The Rangoon street stalls sell the paraphernalia of fantasy, of dreams of better things. You can buy a licence application form for a GSM mobile phone, alongside entry forms for a US green-card lottery, pictures of David Beckham and Manchester United, and powdered monkey's skull for medical purposes. The problem is, one man pointed out in the customary half-whisper, that the government charges vast fees for issuing the licence, and restricts phone access to its friends and supporters. He was in his twenties, a BBC World Service fan who wants nothing more than to get out of the country and explore the world. That's the other problem: there is no freedom of travel here. We talk about getting a visa. He shakes his head despairingly.

"Dear Mandy: Today I went for a ride on a suburban train - Rangoon's equivalent of the Circle Line, but above ground. Before I was allowed to board, I was stopped on the platform by some officials and sent to an office for a Sars test. The carriage was dusty, entirely unornamented, wooden, with glassless windows and no doors. Two policemen lounged at one end, separated from the masses by a piece of grubby blue string stretched across the carriage's width. On seeing me, one of them, a sullen young man in a vest, insisted on writing down my name and details in a crumpled notebook with an air of enormous self-importance."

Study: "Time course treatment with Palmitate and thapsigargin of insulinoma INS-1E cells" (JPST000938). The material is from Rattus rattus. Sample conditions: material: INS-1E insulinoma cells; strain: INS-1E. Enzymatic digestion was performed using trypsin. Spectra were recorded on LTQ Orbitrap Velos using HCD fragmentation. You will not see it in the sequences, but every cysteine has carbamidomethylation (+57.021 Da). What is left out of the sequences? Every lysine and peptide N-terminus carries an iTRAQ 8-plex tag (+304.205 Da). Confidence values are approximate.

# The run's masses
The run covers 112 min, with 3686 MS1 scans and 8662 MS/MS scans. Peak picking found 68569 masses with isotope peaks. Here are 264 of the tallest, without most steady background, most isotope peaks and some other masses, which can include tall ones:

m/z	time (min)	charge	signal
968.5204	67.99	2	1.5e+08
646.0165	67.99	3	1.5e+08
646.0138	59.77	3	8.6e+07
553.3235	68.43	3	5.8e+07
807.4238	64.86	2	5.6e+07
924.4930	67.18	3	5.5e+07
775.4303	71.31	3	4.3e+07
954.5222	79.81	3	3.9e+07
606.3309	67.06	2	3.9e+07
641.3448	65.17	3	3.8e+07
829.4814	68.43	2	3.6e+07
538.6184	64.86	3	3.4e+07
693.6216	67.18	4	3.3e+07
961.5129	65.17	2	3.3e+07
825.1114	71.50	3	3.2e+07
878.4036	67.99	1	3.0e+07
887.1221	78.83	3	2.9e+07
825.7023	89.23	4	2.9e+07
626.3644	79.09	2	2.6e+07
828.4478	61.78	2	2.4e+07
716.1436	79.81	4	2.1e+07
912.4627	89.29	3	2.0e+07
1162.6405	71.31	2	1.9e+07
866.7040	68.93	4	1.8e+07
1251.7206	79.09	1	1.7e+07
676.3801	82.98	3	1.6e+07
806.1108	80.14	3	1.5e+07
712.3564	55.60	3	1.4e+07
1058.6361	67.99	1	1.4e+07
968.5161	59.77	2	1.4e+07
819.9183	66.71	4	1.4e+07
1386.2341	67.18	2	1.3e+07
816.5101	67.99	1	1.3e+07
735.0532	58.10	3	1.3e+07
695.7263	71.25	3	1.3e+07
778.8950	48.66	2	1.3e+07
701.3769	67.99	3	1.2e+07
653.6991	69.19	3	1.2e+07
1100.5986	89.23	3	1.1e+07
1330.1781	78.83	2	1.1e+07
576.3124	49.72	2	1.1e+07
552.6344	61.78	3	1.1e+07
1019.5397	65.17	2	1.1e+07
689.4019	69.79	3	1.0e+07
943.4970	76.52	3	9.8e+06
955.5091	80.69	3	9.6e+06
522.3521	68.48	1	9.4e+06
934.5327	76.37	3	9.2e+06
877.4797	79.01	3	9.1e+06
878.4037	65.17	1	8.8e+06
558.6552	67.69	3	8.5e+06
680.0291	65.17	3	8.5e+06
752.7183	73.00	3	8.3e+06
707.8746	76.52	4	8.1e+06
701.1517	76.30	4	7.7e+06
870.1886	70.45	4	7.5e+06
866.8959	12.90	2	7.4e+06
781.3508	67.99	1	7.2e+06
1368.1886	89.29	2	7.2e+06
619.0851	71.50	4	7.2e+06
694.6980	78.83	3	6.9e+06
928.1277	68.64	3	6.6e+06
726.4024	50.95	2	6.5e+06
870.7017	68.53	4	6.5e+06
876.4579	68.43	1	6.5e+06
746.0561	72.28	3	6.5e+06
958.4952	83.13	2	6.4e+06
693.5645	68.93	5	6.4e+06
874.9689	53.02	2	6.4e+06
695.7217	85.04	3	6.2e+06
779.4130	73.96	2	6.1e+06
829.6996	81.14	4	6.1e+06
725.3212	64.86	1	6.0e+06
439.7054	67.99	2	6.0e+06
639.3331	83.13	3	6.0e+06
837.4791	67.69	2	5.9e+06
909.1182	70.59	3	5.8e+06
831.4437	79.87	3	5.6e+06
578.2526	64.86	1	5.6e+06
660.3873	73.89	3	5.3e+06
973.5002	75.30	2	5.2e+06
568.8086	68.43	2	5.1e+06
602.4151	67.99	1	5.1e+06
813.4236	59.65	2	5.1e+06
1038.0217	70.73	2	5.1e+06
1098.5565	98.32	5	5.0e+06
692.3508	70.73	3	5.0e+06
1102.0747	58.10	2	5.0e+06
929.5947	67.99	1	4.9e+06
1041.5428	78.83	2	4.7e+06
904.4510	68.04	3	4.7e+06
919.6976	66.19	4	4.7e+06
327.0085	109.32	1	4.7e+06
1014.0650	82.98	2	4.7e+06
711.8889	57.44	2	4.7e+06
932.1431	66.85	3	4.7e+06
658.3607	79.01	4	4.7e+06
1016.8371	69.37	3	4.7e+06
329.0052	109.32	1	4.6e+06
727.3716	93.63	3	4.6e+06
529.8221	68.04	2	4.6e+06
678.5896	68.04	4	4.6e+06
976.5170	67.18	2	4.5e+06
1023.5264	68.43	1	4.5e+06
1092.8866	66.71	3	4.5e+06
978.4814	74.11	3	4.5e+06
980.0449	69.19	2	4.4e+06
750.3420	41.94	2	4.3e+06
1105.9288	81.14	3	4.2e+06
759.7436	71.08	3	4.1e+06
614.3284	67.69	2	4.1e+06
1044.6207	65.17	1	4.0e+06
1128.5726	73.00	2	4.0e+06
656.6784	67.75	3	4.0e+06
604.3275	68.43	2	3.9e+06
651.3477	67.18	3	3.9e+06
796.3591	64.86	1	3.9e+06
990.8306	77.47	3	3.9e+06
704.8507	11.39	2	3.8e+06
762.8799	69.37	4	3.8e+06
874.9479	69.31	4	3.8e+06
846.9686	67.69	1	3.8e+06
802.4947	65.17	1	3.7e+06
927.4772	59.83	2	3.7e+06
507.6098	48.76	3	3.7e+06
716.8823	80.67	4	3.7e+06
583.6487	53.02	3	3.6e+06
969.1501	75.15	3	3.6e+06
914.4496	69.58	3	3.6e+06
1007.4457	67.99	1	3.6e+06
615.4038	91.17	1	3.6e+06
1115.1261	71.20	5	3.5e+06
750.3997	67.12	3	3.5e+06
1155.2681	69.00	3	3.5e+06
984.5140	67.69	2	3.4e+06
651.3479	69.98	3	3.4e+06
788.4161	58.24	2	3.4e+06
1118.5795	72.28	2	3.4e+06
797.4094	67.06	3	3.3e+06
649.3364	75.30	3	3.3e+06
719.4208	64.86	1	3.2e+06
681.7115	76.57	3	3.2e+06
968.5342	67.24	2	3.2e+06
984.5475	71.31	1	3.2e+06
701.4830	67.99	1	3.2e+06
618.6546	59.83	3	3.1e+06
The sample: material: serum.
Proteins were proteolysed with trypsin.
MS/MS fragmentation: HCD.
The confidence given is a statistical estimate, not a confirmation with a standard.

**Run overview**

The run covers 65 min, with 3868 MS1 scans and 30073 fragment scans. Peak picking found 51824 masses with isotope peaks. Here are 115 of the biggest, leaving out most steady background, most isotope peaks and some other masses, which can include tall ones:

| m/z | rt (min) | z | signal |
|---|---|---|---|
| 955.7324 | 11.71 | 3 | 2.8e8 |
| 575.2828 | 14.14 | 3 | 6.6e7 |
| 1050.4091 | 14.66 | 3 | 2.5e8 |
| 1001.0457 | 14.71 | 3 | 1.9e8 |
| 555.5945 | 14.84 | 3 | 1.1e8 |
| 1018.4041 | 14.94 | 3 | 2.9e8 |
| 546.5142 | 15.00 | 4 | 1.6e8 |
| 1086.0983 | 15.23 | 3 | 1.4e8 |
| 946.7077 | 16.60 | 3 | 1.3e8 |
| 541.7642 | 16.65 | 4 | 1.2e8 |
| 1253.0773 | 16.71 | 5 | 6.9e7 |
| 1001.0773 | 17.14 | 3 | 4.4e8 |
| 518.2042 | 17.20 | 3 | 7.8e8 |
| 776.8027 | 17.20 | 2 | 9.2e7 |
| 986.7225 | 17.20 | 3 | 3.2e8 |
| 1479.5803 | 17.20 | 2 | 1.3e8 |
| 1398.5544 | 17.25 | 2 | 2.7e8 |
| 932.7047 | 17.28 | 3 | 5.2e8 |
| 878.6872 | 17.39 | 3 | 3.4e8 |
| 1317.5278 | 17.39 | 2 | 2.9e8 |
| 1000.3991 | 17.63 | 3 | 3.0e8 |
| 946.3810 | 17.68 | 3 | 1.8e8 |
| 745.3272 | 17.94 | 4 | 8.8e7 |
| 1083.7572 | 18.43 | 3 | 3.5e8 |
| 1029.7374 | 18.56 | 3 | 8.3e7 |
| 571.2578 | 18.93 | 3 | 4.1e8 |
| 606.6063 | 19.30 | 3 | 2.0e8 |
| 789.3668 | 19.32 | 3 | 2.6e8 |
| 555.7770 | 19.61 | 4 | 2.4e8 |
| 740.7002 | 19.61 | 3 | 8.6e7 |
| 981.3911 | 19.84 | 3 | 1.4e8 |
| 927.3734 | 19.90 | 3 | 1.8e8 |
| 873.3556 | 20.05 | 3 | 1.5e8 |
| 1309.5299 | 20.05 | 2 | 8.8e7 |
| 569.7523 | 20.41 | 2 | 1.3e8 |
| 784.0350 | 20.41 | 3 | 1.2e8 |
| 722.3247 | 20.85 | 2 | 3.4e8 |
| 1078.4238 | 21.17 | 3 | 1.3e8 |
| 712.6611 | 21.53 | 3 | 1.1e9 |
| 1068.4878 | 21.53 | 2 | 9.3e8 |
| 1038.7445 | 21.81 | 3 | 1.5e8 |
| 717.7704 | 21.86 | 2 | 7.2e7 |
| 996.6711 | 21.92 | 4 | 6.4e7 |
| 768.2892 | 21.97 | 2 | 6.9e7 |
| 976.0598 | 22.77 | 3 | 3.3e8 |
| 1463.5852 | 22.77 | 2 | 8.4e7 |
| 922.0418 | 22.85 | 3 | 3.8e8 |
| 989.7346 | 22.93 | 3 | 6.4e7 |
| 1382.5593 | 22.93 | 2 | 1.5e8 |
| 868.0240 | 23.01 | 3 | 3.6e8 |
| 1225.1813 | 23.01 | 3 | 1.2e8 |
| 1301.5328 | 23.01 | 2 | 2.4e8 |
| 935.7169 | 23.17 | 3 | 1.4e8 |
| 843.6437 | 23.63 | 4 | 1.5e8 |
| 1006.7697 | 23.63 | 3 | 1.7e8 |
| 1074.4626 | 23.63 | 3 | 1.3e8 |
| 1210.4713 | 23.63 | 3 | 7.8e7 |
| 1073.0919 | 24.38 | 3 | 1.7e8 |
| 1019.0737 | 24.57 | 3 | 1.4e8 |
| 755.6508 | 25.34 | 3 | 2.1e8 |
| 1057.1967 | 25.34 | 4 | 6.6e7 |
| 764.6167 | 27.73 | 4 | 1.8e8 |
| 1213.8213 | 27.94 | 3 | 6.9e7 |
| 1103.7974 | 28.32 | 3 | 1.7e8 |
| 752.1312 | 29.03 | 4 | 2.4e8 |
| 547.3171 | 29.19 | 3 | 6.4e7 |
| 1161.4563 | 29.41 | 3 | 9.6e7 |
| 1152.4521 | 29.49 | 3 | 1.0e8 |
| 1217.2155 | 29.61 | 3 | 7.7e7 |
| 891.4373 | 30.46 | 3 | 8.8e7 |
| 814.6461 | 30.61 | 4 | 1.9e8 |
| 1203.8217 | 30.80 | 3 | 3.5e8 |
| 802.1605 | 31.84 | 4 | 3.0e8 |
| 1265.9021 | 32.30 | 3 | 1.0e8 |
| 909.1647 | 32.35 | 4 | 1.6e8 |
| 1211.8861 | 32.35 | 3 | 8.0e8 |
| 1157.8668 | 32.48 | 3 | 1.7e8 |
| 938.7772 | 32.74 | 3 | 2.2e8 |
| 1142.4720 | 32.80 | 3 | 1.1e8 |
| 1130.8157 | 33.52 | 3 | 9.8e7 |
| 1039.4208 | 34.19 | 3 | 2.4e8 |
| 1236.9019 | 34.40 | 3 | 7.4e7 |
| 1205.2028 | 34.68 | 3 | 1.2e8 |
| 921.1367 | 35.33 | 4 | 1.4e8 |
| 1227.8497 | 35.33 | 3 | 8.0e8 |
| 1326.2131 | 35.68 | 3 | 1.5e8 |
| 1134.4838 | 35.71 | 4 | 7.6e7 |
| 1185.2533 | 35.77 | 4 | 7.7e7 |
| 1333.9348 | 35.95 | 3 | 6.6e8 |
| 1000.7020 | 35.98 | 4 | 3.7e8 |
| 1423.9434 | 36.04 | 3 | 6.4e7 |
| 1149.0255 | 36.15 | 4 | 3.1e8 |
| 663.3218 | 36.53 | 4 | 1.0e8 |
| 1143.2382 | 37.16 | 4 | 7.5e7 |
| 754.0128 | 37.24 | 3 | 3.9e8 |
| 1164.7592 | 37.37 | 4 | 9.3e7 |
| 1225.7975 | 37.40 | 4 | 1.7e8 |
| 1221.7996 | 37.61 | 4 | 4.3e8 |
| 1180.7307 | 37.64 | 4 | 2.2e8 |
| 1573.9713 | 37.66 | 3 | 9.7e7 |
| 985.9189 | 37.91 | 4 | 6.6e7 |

After three days, my tour package expires. I have played no golf. As we drive through Rangoon to the airport - past the pavilions, the shabby stores, the half-built luxury apartment blocks, rumoured to be built on the proceeds of drug money - I see a big red iron sign. People must "oppose those relying on external elements, acting as stooges, holding negative views", it declares. There is not much to gladden the heart here, but it is a gratifying source of hope that, for all the fear and repression, these instructions are so widely ignored.